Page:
Although old soldiers may just fade away, retired schoolteachers often join the army of volunteers working behind the scenes to assist their communities – be it church, school or hospital. This is the case with Helen Sandor who after teaching for many years in the Pittsburgh public school system retired some 10 years ago. While she may have stopped preparing lesson plans and grading papers, she claimed she is “busier than ever.”
A member of St. Lawrence O’Toole parish in the Bloomfield section of Pittsburgh, she proudly admitted that “the parish is the center of my life.” Having lived there for more than 20 years, she now has the time for “all the things I couldn’t do before.” One activity that she always found time for is her parish prayer group, which meets Tuesday evenings.“I really think prayer helps people cope,” she said. “We live in such terrible times – fear of terror attacks, abortion, homelessness, drug abuse. People feel they are helpless, but they’re not. There’s so much to pray for.”
Miss Sandor also makes time for comforting the sick. As a eucharistic minister in her parish, she brings Communion to residents of Laurentian Hall, an assisted living residence that at one time was a Catholic school. Her visits are social as well as spiritual, she said. “I like to take a few minutes to chat with the people. They seem to enjoy the visit.”
Another source of consolation, Miss Sandor said, are Gregorian Mass cards – named after Pope St. Gregory the Great – that she sends to friends who have lost a loved one. The cards provide for the celebration of Mass for 30 consecutive days for the repose of the soul. She receives these Mass cards from Catholic Near East Welfare Association (CNEWA), the papal agency founded by Pope Pius XI in 1926 to support to the churches and peoples of the Middle East, Northeast Africa, India and Eastern Europe. The Masses are offered by priests in countries served by CNEWA.
She has been a supporter of CNEWA for about 10 years, she said, and likes the agency because it “helps people directly rather than going through a lot of red tape.”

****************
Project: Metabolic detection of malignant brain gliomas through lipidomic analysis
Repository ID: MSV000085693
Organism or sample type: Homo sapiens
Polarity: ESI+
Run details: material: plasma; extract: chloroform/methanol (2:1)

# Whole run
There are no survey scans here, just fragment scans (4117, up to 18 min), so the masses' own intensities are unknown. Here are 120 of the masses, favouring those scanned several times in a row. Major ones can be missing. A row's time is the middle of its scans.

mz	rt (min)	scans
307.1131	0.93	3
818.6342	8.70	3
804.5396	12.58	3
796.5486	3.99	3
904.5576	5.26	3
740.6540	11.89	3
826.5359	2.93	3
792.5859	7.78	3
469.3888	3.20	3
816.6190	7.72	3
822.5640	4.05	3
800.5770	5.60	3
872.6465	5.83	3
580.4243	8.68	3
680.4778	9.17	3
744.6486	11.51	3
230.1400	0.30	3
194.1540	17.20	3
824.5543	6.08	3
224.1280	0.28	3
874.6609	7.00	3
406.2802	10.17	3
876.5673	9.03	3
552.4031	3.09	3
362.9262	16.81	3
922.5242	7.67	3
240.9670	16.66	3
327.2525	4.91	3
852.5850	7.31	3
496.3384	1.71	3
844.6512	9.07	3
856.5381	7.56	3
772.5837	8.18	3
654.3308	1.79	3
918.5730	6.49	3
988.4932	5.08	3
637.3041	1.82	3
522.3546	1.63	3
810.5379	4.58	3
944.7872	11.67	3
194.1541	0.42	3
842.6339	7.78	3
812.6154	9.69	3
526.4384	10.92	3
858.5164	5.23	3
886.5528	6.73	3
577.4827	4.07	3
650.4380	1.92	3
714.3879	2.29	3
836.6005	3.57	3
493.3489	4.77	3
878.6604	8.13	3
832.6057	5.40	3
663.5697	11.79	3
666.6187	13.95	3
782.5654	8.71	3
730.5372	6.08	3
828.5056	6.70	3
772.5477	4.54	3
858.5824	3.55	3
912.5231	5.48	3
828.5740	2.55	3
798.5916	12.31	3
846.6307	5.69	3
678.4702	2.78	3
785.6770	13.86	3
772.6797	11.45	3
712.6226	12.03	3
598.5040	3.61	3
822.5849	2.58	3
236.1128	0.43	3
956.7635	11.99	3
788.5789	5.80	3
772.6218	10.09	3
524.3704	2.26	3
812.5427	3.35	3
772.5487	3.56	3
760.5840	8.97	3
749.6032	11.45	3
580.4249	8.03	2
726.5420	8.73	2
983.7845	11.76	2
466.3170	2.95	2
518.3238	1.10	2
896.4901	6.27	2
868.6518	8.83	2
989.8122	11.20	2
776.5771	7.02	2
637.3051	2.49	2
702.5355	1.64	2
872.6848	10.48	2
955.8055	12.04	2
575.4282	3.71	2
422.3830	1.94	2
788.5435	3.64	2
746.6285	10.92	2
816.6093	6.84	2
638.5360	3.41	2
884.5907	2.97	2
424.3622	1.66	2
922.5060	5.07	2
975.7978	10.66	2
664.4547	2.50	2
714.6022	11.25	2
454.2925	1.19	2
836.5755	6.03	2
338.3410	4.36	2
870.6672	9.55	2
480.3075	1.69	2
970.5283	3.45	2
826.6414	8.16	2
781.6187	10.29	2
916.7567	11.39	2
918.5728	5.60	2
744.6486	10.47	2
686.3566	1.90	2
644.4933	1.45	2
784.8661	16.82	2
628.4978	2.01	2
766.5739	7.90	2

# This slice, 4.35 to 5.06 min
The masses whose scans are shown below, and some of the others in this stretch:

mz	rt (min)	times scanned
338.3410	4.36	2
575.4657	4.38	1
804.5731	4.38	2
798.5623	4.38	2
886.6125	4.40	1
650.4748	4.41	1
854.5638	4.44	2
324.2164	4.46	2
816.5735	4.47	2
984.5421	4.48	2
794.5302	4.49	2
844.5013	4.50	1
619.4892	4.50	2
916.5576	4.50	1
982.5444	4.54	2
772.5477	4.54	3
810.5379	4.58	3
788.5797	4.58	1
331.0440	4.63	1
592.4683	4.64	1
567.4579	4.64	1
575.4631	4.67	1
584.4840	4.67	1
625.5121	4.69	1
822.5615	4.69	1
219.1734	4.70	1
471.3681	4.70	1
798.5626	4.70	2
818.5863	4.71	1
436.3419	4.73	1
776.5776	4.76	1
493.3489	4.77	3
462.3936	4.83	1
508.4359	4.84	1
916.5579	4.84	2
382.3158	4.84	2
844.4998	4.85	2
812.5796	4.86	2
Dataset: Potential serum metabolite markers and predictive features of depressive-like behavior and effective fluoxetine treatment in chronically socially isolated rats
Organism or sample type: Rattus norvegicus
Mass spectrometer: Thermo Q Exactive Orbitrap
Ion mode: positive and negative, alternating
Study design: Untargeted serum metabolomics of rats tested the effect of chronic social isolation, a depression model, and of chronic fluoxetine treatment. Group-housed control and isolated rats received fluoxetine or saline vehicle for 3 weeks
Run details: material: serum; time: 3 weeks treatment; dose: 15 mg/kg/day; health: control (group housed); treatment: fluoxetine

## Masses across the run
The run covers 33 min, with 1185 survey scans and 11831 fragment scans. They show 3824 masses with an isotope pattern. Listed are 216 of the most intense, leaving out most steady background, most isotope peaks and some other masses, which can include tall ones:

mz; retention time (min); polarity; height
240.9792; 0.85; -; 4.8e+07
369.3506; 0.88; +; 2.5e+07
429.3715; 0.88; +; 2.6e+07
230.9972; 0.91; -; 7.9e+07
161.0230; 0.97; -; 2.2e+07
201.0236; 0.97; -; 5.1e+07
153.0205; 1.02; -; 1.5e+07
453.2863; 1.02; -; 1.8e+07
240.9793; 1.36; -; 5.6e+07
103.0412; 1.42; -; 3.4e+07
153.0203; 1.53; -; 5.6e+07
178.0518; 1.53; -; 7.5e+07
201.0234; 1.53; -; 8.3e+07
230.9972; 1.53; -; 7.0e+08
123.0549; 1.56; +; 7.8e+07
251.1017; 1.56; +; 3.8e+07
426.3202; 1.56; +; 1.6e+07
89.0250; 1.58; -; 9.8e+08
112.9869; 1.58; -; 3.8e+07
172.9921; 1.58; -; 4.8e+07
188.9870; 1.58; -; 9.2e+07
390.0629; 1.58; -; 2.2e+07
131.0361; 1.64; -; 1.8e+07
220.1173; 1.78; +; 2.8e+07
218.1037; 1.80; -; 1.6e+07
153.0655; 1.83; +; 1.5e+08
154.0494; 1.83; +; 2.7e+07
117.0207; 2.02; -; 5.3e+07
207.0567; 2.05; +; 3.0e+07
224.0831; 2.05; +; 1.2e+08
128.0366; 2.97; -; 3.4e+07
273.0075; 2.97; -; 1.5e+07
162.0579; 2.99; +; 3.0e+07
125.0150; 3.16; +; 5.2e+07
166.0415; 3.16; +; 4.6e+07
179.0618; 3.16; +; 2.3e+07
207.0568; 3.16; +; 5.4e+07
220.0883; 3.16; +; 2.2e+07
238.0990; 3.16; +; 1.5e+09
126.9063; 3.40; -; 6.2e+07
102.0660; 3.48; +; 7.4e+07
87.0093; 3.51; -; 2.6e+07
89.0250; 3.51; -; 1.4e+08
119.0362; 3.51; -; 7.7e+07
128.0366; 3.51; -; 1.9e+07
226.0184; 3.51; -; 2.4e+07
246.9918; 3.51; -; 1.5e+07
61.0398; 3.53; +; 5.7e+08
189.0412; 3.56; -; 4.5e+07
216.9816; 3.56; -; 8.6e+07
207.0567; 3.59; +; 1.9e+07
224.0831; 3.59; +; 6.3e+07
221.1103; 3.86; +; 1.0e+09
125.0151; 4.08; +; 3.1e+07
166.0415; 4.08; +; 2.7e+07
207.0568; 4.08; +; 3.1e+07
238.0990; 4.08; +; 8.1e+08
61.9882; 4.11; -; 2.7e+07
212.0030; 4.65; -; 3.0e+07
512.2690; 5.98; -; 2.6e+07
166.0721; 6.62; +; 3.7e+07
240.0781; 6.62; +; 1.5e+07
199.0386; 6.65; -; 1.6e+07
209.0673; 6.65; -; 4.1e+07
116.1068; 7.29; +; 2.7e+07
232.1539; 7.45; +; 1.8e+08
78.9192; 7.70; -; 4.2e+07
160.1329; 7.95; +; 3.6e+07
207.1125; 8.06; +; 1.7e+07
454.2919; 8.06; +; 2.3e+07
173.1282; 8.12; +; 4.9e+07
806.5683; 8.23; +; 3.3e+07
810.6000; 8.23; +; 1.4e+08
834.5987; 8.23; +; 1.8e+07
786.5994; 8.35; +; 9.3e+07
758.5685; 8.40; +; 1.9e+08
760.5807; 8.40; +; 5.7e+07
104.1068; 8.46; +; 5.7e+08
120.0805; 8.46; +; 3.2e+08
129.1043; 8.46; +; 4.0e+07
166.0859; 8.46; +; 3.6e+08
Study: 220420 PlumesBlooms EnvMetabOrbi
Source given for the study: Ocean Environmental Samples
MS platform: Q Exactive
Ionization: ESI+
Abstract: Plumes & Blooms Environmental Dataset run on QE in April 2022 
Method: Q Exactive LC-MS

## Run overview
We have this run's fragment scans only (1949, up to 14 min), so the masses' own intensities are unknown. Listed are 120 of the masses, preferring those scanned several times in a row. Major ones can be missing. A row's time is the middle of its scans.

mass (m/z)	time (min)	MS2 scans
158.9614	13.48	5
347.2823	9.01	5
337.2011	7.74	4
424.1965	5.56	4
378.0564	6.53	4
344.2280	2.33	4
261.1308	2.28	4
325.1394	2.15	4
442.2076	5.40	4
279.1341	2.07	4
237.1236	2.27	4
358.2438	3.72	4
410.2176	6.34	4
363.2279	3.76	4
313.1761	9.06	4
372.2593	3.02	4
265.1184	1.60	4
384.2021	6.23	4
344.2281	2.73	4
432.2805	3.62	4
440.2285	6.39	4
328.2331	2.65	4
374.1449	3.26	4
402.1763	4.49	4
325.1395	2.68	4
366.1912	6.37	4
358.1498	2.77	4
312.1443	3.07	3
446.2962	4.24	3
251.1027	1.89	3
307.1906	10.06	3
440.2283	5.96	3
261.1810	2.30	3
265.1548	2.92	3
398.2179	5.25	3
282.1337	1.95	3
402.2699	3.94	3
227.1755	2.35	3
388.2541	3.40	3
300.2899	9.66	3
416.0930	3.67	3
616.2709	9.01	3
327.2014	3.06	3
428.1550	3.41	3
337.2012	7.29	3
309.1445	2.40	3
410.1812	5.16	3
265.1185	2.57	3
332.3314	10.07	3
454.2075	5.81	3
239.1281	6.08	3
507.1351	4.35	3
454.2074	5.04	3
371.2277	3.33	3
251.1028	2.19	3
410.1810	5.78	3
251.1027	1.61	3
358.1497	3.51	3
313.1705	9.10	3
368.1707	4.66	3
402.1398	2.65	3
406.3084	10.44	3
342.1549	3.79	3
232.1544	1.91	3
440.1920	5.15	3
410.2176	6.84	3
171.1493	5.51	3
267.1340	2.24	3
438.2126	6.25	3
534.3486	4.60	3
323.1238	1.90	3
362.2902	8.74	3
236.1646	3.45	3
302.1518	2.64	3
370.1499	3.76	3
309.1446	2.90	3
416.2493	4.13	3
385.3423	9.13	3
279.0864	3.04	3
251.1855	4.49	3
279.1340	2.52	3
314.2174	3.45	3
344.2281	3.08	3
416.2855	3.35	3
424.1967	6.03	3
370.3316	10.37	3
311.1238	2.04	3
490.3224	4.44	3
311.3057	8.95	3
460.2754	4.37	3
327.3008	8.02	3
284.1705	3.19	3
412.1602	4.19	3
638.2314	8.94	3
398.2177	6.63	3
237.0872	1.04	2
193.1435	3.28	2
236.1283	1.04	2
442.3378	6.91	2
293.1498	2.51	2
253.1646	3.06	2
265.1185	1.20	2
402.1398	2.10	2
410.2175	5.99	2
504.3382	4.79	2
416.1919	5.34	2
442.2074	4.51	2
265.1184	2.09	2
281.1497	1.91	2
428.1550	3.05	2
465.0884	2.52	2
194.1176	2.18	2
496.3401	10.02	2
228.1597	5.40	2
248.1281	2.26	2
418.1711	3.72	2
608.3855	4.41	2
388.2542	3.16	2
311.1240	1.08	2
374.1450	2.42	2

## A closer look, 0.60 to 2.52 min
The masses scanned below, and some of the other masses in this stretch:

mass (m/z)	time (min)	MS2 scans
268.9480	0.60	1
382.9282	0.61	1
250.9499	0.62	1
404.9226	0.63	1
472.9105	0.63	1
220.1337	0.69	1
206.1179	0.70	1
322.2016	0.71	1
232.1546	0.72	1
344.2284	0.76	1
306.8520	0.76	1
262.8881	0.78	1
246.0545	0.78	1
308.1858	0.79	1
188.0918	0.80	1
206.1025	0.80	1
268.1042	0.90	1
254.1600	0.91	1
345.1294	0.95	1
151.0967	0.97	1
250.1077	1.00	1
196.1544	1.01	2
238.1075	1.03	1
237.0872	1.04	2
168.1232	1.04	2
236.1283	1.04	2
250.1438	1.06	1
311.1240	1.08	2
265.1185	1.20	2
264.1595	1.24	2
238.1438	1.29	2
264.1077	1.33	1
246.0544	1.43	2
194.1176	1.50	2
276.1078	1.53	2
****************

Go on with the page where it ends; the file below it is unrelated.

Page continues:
As a former teacher, she maintains an interest in education, specifically Catholic schools. She is dismayed at the closing of many Catholic elementary schools. “More and more parishes are reporting that they are combining their schools,” she said. “It means some children have to travel a greater distance,” she added. But many parents, she said, are willing to go the extra step to see that their children have a “value-centered education.”
Her interest in children extends to the unborn. During the years she was teaching, she was unable to participate in the annual March for Life in Washington, D.C., which commemorates the 1973 Roe v. Wade Supreme Court decision legalizing abortion in the United States. Since retirement, however, she has traveled to the nation’s capital every January to take part in the march. This year, despite freezing temperatures, she boarded a bus sponsored by a nearby parish pro-life group. “We had a good turnout,” she said.During the year, she participates in other pro-life activities such as sidewalk counseling and praying the rosary outside abortion clinics. Several times a month she joins others in distributing pro-life literature at public as well as Catholic high schools. She finds, surprisingly, that many of the public school students are receptive to the pro-life message.
She has distributed material at Oakland Catholic High School for girls and Central Catholic High School for boys and said the students are interested in the pro-life movement. “They’ll ask us questions,” she added. “It’s important to get to the young people with our message before others get to them.”
She is reluctant to talk about her personal life, but said she grew up in a large family; there were 12 children; four survive. Children today, she said, with one or two siblings, “are missing out on the give and take of family living. They’re not learning how to get along with others.” She has many nieces and nephews, great-nieces and great nephews, “and still counting,” she added.
A highlight for the family took place in September 2002 when members gathered to celebrate the 50th anniversary of religious life for Sister Barbara Sandor, a Sister of St. Joseph, who resides at the congregation’s convent in Baden. “It was fun to get together and reminisce,” she commented.Miss Sandor attends Mass daily. She knows the Mass schedule of the churches in her area and if she cannot get to Mass at St. Lawrence, she will drive to a nearby church.
She enjoys traveling and has visited Rome several times. On pilgrimage, she has visited Lourdes, Fatima, Medjugorje and the Holy Land and laments the events taking place there now.
“I have wonderful memories of these distant places, especially the Holy Land. When I hear the Gospel stories, I know the locations first-hand. The Bible is alive for me.”
Although Helen Sandor, schoolteacher, is retired, in many ways she continues to teach. But rather than stressing the three R’s, she teaches by example – devotion to the Eucharist and spreading the pro-life message.
“I’ve been very blessed,“ she said. ”Before I retired, I wondered how I would spend my free time. It hasn’t been a problem so far.”